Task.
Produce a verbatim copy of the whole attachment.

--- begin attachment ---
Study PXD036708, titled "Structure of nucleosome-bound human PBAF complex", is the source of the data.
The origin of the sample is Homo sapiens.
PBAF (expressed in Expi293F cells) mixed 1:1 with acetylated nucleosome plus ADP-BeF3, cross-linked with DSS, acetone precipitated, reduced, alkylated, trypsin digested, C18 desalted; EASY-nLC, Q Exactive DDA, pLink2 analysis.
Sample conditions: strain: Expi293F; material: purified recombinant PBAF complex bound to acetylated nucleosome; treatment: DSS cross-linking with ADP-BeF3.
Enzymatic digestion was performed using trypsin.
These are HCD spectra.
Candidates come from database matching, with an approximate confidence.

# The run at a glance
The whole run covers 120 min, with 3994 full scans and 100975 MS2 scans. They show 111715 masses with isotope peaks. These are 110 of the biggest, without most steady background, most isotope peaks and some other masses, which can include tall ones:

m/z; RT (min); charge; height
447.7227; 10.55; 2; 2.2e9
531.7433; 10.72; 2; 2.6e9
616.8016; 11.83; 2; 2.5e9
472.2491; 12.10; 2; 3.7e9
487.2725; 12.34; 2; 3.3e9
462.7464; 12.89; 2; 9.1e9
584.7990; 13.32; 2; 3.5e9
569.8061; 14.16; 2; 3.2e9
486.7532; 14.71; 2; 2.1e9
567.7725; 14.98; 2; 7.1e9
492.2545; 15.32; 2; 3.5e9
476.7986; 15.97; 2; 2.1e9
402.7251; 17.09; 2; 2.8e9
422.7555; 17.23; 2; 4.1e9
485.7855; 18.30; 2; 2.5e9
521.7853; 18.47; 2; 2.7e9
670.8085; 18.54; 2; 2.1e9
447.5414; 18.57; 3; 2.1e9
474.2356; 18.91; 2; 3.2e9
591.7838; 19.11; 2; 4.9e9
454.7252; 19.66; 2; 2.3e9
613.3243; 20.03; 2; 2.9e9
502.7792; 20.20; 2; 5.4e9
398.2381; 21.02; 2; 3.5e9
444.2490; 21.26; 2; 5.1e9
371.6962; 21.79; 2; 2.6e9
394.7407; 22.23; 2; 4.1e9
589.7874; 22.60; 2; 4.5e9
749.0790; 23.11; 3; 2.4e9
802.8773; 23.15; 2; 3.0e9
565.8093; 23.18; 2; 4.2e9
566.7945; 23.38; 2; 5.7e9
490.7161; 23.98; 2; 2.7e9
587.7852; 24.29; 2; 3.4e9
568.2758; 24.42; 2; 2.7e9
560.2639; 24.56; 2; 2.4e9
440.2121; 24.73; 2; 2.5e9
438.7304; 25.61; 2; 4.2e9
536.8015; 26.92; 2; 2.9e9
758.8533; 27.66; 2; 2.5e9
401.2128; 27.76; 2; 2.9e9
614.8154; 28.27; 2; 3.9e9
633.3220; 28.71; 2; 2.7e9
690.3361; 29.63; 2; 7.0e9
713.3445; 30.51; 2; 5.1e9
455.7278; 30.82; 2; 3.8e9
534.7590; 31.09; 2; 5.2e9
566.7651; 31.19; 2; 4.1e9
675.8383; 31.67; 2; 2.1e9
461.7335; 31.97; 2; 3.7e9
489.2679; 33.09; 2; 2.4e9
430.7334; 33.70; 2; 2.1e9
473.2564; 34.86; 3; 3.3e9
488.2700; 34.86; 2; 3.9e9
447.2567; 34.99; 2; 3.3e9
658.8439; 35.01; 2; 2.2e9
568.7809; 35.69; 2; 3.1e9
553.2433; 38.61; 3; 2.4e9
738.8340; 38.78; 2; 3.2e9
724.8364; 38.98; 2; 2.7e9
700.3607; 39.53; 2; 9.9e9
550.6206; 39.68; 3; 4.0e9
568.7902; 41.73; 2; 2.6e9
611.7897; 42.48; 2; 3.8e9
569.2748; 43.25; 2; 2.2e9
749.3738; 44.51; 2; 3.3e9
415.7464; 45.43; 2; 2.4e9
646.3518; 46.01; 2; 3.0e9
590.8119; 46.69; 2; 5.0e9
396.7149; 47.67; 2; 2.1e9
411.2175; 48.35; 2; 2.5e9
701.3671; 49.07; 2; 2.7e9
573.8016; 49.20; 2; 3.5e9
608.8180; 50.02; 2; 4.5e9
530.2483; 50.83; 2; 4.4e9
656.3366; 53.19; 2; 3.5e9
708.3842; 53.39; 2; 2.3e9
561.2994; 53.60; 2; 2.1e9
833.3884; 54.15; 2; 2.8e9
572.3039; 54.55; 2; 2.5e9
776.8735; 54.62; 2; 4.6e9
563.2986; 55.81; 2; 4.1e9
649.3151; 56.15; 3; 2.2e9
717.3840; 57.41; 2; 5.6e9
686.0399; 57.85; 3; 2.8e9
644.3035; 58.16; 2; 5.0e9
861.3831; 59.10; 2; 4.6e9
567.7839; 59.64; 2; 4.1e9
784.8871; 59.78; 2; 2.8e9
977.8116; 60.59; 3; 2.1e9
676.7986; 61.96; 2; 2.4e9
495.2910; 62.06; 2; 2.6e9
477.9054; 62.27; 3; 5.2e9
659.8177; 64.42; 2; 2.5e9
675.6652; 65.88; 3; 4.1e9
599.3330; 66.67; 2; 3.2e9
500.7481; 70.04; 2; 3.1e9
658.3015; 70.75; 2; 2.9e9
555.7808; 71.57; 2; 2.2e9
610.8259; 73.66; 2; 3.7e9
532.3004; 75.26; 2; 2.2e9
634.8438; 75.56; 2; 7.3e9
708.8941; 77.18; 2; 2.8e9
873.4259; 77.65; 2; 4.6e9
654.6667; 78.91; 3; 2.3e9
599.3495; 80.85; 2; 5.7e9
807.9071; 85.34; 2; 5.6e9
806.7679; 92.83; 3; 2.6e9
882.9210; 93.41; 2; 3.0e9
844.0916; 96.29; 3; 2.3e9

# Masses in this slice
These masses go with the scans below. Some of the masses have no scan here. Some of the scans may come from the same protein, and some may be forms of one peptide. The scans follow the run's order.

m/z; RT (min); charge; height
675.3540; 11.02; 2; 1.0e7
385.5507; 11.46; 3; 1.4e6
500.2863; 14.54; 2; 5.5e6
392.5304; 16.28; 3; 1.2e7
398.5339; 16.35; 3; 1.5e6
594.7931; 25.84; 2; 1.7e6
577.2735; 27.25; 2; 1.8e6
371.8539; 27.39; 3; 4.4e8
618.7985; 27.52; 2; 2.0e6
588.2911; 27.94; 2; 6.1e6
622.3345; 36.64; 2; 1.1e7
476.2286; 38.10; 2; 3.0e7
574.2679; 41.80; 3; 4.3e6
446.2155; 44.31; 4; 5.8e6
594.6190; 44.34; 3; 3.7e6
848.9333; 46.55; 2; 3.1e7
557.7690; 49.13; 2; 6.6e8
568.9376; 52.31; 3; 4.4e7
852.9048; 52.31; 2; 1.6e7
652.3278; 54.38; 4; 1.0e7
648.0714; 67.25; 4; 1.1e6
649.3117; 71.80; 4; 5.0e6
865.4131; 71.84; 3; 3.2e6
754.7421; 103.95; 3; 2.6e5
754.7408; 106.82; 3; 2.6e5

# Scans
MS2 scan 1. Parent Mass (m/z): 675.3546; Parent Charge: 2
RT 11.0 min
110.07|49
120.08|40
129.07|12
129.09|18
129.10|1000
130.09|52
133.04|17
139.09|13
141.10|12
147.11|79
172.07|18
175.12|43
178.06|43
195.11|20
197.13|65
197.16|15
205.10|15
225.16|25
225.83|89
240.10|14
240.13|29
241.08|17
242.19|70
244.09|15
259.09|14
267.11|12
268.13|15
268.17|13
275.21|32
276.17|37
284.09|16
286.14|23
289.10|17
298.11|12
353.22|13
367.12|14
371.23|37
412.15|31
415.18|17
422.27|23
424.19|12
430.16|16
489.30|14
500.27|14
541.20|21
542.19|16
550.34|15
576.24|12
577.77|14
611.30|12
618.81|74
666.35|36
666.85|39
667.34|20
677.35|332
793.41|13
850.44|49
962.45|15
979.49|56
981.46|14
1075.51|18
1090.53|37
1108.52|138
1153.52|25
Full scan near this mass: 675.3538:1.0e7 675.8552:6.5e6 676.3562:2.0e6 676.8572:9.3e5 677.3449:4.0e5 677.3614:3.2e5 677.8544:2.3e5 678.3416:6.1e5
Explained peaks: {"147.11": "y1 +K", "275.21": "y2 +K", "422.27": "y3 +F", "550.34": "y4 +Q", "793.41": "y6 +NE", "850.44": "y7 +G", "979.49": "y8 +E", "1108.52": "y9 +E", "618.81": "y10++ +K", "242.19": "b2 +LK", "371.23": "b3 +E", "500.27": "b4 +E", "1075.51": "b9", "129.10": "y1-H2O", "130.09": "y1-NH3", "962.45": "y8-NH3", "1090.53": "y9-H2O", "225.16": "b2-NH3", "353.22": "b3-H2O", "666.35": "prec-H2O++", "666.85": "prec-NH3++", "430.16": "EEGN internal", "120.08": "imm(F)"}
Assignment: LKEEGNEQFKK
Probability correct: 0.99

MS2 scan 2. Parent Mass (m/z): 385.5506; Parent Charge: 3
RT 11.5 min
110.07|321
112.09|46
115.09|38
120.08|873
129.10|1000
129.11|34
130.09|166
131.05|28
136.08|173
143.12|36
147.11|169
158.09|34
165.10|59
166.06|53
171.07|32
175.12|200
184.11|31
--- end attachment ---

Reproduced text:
Study PXD036708, titled "Structure of nucleosome-bound human PBAF complex", is the source of the data.
The origin of the sample is Homo sapiens.
PBAF (expressed in Expi293F cells) mixed 1:1 with acetylated nucleosome plus ADP-BeF3, cross-linked with DSS, acetone precipitated, reduced, alkylated, trypsin digested, C18 desalted; EASY-nLC, Q Exactive DDA, pLink2 analysis.
Sample conditions: strain: Expi293F; material: purified recombinant PBAF complex bound to acetylated nucleosome; treatment: DSS cross-linking with ADP-BeF3.
Enzymatic digestion was performed using trypsin.
These are HCD spectra.
Candidates come from database matching, with an approximate confidence.

# The run at a glance
The whole run covers 120 min, with 3994 full scans and 100975 MS2 scans. They show 111715 masses with isotope peaks. These are 110 of the biggest, without most steady background, most isotope peaks and some other masses, which can include tall ones:

m/z; RT (min); charge; height
447.7227; 10.55; 2; 2.2e9
531.7433; 10.72; 2; 2.6e9
616.8016; 11.83; 2; 2.5e9
472.2491; 12.10; 2; 3.7e9
487.2725; 12.34; 2; 3.3e9
462.7464; 12.89; 2; 9.1e9
584.7990; 13.32; 2; 3.5e9
569.8061; 14.16; 2; 3.2e9
486.7532; 14.71; 2; 2.1e9
567.7725; 14.98; 2; 7.1e9
492.2545; 15.32; 2; 3.5e9
476.7986; 15.97; 2; 2.1e9
402.7251; 17.09; 2; 2.8e9
422.7555; 17.23; 2; 4.1e9
485.7855; 18.30; 2; 2.5e9
521.7853; 18.47; 2; 2.7e9
670.8085; 18.54; 2; 2.1e9
447.5414; 18.57; 3; 2.1e9
474.2356; 18.91; 2; 3.2e9
591.7838; 19.11; 2; 4.9e9
454.7252; 19.66; 2; 2.3e9
613.3243; 20.03; 2; 2.9e9
502.7792; 20.20; 2; 5.4e9
398.2381; 21.02; 2; 3.5e9
444.2490; 21.26; 2; 5.1e9
371.6962; 21.79; 2; 2.6e9
394.7407; 22.23; 2; 4.1e9
589.7874; 22.60; 2; 4.5e9
749.0790; 23.11; 3; 2.4e9
802.8773; 23.15; 2; 3.0e9
565.8093; 23.18; 2; 4.2e9
566.7945; 23.38; 2; 5.7e9
490.7161; 23.98; 2; 2.7e9
587.7852; 24.29; 2; 3.4e9
568.2758; 24.42; 2; 2.7e9
560.2639; 24.56; 2; 2.4e9
440.2121; 24.73; 2; 2.5e9
438.7304; 25.61; 2; 4.2e9
536.8015; 26.92; 2; 2.9e9
758.8533; 27.66; 2; 2.5e9
401.2128; 27.76; 2; 2.9e9
614.8154; 28.27; 2; 3.9e9
633.3220; 28.71; 2; 2.7e9
690.3361; 29.63; 2; 7.0e9
713.3445; 30.51; 2; 5.1e9
455.7278; 30.82; 2; 3.8e9
534.7590; 31.09; 2; 5.2e9
566.7651; 31.19; 2; 4.1e9
675.8383; 31.67; 2; 2.1e9
461.7335; 31.97; 2; 3.7e9
489.2679; 33.09; 2; 2.4e9
430.7334; 33.70; 2; 2.1e9
473.2564; 34.86; 3; 3.3e9
488.2700; 34.86; 2; 3.9e9
447.2567; 34.99; 2; 3.3e9
658.8439; 35.01; 2; 2.2e9
568.7809; 35.69; 2; 3.1e9
553.2433; 38.61; 3; 2.4e9
738.8340; 38.78; 2; 3.2e9
724.8364; 38.98; 2; 2.7e9
700.3607; 39.53; 2; 9.9e9
550.6206; 39.68; 3; 4.0e9
568.7902; 41.73; 2; 2.6e9
611.7897; 42.48; 2; 3.8e9
569.2748; 43.25; 2; 2.2e9
749.3738; 44.51; 2; 3.3e9
415.7464; 45.43; 2; 2.4e9
646.3518; 46.01; 2; 3.0e9
590.8119; 46.69; 2; 5.0e9
396.7149; 47.67; 2; 2.1e9
411.2175; 48.35; 2; 2.5e9
701.3671; 49.07; 2; 2.7e9
573.8016; 49.20; 2; 3.5e9
608.8180; 50.02; 2; 4.5e9
530.2483; 50.83; 2; 4.4e9
656.3366; 53.19; 2; 3.5e9
708.3842; 53.39; 2; 2.3e9
561.2994; 53.60; 2; 2.1e9
833.3884; 54.15; 2; 2.8e9
572.3039; 54.55; 2; 2.5e9
776.8735; 54.62; 2; 4.6e9
563.2986; 55.81; 2; 4.1e9
649.3151; 56.15; 3; 2.2e9
717.3840; 57.41; 2; 5.6e9
686.0399; 57.85; 3; 2.8e9
644.3035; 58.16; 2; 5.0e9
861.3831; 59.10; 2; 4.6e9
567.7839; 59.64; 2; 4.1e9
784.8871; 59.78; 2; 2.8e9
977.8116; 60.59; 3; 2.1e9
676.7986; 61.96; 2; 2.4e9
495.2910; 62.06; 2; 2.6e9
477.9054; 62.27; 3; 5.2e9
659.8177; 64.42; 2; 2.5e9
675.6652; 65.88; 3; 4.1e9
599.3330; 66.67; 2; 3.2e9
500.7481; 70.04; 2; 3.1e9
658.3015; 70.75; 2; 2.9e9
555.7808; 71.57; 2; 2.2e9
610.8259; 73.66; 2; 3.7e9
532.3004; 75.26; 2; 2.2e9
634.8438; 75.56; 2; 7.3e9
708.8941; 77.18; 2; 2.8e9
873.4259; 77.65; 2; 4.6e9
654.6667; 78.91; 3; 2.3e9
599.3495; 80.85; 2; 5.7e9
807.9071; 85.34; 2; 5.6e9
806.7679; 92.83; 3; 2.6e9
882.9210; 93.41; 2; 3.0e9
844.0916; 96.29; 3; 2.3e9

# Masses in this slice
These masses go with the scans below. Some of the masses have no scan here. Some of the scans may come from the same protein, and some may be forms of one peptide. The scans follow the run's order.

m/z; RT (min); charge; height
675.3540; 11.02; 2; 1.0e7
385.5507; 11.46; 3; 1.4e6
500.2863; 14.54; 2; 5.5e6
392.5304; 16.28; 3; 1.2e7
398.5339; 16.35; 3; 1.5e6
594.7931; 25.84; 2; 1.7e6
577.2735; 27.25; 2; 1.8e6
371.8539; 27.39; 3; 4.4e8
618.7985; 27.52; 2; 2.0e6
588.2911; 27.94; 2; 6.1e6
622.3345; 36.64; 2; 1.1e7
476.2286; 38.10; 2; 3.0e7
574.2679; 41.80; 3; 4.3e6
446.2155; 44.31; 4; 5.8e6
594.6190; 44.34; 3; 3.7e6
848.9333; 46.55; 2; 3.1e7
557.7690; 49.13; 2; 6.6e8
568.9376; 52.31; 3; 4.4e7
852.9048; 52.31; 2; 1.6e7
652.3278; 54.38; 4; 1.0e7
648.0714; 67.25; 4; 1.1e6
649.3117; 71.80; 4; 5.0e6
865.4131; 71.84; 3; 3.2e6
754.7421; 103.95; 3; 2.6e5
754.7408; 106.82; 3; 2.6e5

# Scans
MS2 scan 1. Parent Mass (m/z): 675.3546; Parent Charge: 2
RT 11.0 min
110.07|49
120.08|40
129.07|12
129.09|18
129.10|1000
130.09|52
133.04|17
139.09|13
141.10|12
147.11|79
172.07|18
175.12|43
178.06|43
195.11|20
197.13|65
197.16|15
205.10|15
225.16|25
225.83|89
240.10|14
240.13|29
241.08|17
242.19|70
244.09|15
259.09|14
267.11|12
268.13|15
268.17|13
275.21|32
276.17|37
284.09|16
286.14|23
289.10|17
298.11|12
353.22|13
367.12|14
371.23|37
412.15|31
415.18|17
422.27|23
424.19|12
430.16|16
489.30|14
500.27|14
541.20|21
542.19|16
550.34|15
576.24|12
577.77|14
611.30|12
618.81|74
666.35|36
666.85|39
667.34|20
677.35|332
793.41|13
850.44|49
962.45|15
979.49|56
981.46|14
1075.51|18
1090.53|37
1108.52|138
1153.52|25
Full scan near this mass: 675.3538:1.0e7 675.8552:6.5e6 676.3562:2.0e6 676.8572:9.3e5 677.3449:4.0e5 677.3614:3.2e5 677.8544:2.3e5 678.3416:6.1e5
Explained peaks: {"147.11": "y1 +K", "275.21": "y2 +K", "422.27": "y3 +F", "550.34": "y4 +Q", "793.41": "y6 +NE", "850.44": "y7 +G", "979.49": "y8 +E", "1108.52": "y9 +E", "618.81": "y10++ +K", "242.19": "b2 +LK", "371.23": "b3 +E", "500.27": "b4 +E", "1075.51": "b9", "129.10": "y1-H2O", "130.09": "y1-NH3", "962.45": "y8-NH3", "1090.53": "y9-H2O", "225.16": "b2-NH3", "353.22": "b3-H2O", "666.35": "prec-H2O++", "666.85": "prec-NH3++", "430.16": "EEGN internal", "120.08": "imm(F)"}
Assignment: LKEEGNEQFKK
Probability correct: 0.99

MS2 scan 2. Parent Mass (m/z): 385.5506; Parent Charge: 3
RT 11.5 min
110.07|321
112.09|46
115.09|38
120.08|873
129.10|1000
129.11|34
130.09|166
131.05|28
136.08|173
143.12|36
147.11|169
158.09|34
165.10|59
166.06|53
171.07|32
175.12|200
184.11|31